Goldsworthy returns to Alderney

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Goldsworthy returns to Alderney

Post by GD on Fri 08 Apr 2011, 5:34 pm


ARTIST Andy Goldsworthy has returned to the island to complete his Alderney Stones project.Sculptor Andy touched down on Tuesday and immediately inspected the numerous clay boulders he and his team developed at Fort Albert 12 months ago.

He is hoping to position the structures in various island locations – including Saye Bay, Longis Bay and Braye Harbour – next week.

Once in place, the stones will form part of an island tour, which will take about six hours to complete.

Andy placed different items in each stone, including bricks, poppies and wheat.

Once the stones erode, the items will appear and leave a legacy of the project, which was organised by the Guernsey College of Further Education’s International Artist in Residence programme.

Andy spent most of Wednesday assessing the condition of the stones.

‘We’re getting them ready to take to the different sites,’ he said. ‘At the moment we’re trying to figure out what we need to do with the stones. We may fill some of the cracks.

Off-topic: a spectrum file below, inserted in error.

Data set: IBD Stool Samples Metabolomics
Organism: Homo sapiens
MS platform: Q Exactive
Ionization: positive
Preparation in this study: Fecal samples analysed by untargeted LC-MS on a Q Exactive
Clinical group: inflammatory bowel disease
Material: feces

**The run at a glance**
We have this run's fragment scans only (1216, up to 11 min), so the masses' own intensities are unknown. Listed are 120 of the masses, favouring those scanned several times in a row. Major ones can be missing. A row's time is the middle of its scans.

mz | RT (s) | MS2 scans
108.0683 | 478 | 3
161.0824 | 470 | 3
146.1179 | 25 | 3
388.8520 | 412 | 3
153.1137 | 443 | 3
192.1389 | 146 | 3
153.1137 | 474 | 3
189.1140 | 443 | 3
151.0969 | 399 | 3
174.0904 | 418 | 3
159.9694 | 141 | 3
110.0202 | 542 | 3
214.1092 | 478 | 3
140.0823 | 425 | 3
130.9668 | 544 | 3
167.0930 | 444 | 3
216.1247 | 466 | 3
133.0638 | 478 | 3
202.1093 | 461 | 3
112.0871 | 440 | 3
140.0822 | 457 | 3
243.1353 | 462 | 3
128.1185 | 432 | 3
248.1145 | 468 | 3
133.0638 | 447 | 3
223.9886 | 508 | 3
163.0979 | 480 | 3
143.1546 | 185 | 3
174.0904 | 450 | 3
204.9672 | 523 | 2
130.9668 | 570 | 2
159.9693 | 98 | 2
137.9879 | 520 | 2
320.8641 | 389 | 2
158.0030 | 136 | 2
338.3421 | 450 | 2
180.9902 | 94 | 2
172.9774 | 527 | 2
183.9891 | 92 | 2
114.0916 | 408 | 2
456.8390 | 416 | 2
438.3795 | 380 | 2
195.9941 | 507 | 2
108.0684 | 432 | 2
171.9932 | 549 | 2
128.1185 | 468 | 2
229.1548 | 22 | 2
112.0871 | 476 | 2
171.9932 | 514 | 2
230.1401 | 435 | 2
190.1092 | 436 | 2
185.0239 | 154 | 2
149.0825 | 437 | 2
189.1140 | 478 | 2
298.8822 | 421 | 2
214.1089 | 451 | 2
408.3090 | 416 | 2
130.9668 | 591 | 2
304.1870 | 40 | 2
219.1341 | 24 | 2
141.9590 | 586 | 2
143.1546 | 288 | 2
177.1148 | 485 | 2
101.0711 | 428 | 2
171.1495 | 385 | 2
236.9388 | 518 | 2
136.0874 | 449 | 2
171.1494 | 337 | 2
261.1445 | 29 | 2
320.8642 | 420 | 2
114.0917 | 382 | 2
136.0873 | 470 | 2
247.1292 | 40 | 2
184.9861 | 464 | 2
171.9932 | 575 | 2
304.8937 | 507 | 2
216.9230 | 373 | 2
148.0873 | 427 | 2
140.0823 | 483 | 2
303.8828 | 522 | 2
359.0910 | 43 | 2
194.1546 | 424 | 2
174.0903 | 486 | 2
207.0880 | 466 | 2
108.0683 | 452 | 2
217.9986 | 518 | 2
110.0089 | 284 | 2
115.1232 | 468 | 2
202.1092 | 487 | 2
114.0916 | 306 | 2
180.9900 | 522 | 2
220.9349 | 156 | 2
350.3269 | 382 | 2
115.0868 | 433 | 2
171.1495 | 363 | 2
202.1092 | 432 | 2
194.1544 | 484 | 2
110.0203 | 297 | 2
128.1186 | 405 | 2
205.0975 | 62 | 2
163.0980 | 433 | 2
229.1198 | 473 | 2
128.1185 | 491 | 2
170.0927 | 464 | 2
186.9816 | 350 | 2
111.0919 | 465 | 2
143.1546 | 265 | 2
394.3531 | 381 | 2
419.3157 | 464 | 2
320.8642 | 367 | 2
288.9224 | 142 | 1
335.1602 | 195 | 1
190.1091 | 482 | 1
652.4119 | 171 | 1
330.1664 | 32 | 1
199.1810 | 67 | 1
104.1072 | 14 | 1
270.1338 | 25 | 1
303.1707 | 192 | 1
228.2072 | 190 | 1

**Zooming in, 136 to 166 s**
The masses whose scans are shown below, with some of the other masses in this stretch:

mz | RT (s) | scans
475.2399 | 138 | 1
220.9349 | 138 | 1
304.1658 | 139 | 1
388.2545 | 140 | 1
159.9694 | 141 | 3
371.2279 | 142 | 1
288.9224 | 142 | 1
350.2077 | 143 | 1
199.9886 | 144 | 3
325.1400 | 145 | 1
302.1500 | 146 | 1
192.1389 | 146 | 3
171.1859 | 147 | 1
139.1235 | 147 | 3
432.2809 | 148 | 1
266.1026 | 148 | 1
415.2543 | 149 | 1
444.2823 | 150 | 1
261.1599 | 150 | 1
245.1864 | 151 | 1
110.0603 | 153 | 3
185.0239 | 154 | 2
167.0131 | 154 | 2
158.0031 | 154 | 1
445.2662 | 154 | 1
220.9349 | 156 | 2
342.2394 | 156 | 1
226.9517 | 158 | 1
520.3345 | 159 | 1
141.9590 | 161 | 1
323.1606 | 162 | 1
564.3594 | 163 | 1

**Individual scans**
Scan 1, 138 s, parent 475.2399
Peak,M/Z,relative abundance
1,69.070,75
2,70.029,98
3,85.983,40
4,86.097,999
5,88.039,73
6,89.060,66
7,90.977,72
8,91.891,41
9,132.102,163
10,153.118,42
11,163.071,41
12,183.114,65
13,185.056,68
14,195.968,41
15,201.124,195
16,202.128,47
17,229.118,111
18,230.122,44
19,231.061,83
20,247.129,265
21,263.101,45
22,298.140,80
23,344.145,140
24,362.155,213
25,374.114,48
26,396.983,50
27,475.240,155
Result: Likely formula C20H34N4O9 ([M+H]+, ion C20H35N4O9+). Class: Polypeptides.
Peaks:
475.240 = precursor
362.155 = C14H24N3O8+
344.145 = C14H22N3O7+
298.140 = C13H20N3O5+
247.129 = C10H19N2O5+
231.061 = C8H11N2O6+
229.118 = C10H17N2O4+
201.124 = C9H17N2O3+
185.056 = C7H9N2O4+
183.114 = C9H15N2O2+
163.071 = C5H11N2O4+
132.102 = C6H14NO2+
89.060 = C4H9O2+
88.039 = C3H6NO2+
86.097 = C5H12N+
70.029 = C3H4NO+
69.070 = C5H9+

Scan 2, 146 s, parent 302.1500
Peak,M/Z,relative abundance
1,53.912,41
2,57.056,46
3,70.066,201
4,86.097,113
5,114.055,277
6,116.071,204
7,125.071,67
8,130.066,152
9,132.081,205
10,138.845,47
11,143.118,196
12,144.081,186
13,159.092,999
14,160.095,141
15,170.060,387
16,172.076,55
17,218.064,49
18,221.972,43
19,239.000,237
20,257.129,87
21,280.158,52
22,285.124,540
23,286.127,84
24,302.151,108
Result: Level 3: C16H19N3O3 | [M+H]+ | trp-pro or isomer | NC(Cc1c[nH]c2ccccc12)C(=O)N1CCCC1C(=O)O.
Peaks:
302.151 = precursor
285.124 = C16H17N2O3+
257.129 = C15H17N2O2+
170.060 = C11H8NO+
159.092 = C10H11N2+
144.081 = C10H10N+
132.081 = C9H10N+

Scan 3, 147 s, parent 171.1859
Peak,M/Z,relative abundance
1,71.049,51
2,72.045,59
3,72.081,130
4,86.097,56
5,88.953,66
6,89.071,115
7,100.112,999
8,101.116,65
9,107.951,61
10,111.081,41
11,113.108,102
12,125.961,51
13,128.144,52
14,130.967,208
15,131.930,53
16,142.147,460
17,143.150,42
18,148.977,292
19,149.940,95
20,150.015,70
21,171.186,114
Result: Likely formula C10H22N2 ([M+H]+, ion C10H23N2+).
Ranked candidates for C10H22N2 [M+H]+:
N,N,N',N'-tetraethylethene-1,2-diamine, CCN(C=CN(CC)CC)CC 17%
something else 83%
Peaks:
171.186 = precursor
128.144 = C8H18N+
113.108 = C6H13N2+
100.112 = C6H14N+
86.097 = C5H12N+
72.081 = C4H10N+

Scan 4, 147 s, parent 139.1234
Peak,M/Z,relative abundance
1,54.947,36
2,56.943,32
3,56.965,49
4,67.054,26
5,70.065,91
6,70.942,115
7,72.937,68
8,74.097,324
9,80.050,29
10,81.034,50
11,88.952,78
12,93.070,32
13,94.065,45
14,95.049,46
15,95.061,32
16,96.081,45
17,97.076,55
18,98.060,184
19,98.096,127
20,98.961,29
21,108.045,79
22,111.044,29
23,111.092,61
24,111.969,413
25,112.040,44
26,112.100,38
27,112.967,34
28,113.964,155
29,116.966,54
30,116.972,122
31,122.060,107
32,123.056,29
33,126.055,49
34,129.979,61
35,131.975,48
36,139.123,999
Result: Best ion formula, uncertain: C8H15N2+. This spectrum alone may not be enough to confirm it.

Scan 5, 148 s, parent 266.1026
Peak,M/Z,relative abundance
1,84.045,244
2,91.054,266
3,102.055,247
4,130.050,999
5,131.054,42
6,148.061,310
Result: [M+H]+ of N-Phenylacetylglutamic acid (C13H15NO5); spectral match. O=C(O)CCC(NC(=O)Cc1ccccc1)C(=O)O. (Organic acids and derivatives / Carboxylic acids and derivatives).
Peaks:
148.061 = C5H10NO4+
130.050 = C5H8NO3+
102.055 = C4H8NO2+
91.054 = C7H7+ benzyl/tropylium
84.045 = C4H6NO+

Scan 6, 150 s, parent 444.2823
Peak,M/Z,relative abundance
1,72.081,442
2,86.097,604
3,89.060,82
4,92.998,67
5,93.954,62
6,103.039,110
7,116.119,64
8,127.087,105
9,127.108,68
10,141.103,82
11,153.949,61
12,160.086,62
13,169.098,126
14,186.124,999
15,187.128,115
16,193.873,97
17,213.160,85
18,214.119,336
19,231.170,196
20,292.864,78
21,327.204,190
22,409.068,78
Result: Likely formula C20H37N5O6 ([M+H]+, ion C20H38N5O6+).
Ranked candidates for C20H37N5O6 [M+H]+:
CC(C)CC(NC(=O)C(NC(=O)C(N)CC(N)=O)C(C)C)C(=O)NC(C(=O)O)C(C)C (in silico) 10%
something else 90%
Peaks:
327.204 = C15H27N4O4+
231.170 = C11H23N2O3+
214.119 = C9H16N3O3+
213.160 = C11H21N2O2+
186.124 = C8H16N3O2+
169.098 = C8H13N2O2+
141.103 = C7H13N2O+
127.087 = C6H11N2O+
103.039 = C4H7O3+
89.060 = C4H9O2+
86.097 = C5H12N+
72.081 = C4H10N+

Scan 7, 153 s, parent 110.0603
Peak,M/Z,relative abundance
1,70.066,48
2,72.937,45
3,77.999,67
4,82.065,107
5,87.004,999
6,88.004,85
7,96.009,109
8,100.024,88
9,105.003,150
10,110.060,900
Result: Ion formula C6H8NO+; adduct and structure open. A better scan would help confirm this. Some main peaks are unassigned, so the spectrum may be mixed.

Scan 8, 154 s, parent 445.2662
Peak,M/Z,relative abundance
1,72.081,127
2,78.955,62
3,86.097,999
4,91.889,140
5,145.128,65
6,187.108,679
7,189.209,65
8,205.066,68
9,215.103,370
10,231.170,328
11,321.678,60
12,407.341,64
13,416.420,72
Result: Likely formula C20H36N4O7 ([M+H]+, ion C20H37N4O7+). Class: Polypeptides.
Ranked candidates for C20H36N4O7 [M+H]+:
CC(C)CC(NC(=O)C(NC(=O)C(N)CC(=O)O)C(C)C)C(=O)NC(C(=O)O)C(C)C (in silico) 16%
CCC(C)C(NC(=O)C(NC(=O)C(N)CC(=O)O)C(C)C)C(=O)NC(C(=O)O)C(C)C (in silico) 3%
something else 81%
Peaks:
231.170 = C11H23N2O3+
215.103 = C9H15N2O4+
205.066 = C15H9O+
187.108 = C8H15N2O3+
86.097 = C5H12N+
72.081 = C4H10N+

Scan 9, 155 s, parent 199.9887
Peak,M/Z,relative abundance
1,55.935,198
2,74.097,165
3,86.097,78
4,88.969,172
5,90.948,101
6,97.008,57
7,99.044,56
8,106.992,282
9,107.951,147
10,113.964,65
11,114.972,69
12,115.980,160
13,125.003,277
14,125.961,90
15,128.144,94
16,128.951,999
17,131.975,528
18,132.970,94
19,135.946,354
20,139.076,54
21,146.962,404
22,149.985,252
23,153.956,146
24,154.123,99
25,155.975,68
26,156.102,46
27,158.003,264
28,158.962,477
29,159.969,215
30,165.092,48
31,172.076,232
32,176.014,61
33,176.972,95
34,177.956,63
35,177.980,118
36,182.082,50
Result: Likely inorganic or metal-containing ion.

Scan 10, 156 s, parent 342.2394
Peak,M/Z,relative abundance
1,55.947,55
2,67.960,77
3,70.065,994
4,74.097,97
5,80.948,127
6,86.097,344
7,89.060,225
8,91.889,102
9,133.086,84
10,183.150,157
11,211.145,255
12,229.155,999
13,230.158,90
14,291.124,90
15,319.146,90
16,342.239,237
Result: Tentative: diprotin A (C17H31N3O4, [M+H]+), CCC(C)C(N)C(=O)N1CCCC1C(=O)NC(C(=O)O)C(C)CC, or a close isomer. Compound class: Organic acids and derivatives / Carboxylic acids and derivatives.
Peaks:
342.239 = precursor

‘There are also a couple of issues over the location of some of them. Permission has been given for most areas, but there are a couple we have issues with.’

Andy said he would also have to consider any potential difficulties in moving the stones.

‘That could be another issue. They’ve all shrunk a bit while they’ve dried out, but most of them weigh about 3.5 tonnes. Some will be even heavier, depending on what’s inside them.’

Andy is looking forward to finally positioning the stones – two years after deciding to work in the island.

‘It’s always nice to take things to the end. There will be quite a lot of tension – it’s a bit like releasing something that’s been in a cage.

It will be unpredictable when it comes alive.

‘I’m excited about putting them in a variety of places, as they will erode differently, depending on where they are. The one that’s exposed on a cliff, with a westerly, will erode differently from one that’s sheltered. It’ll be fascinating to see how they react to different conditions.’

The Cheshire-born artist, who has completed similar projects in America, Canada and Japan, said he had no idea how islanders would react.

‘It’s another unpredictable part of making work that alters the landscape. There will be a whole raft of responses and reactions – I just hope the stones will tell their stories of how they were made and talk about the place in which they’re put. I hope the people will be able to appreciate and understand them.’

* From 21 April, Alderney Museum will hold an exhibition of Andy’s Alderney Stones drawings. A guided walk is also planned in the next fortnight – more details will be announced soon.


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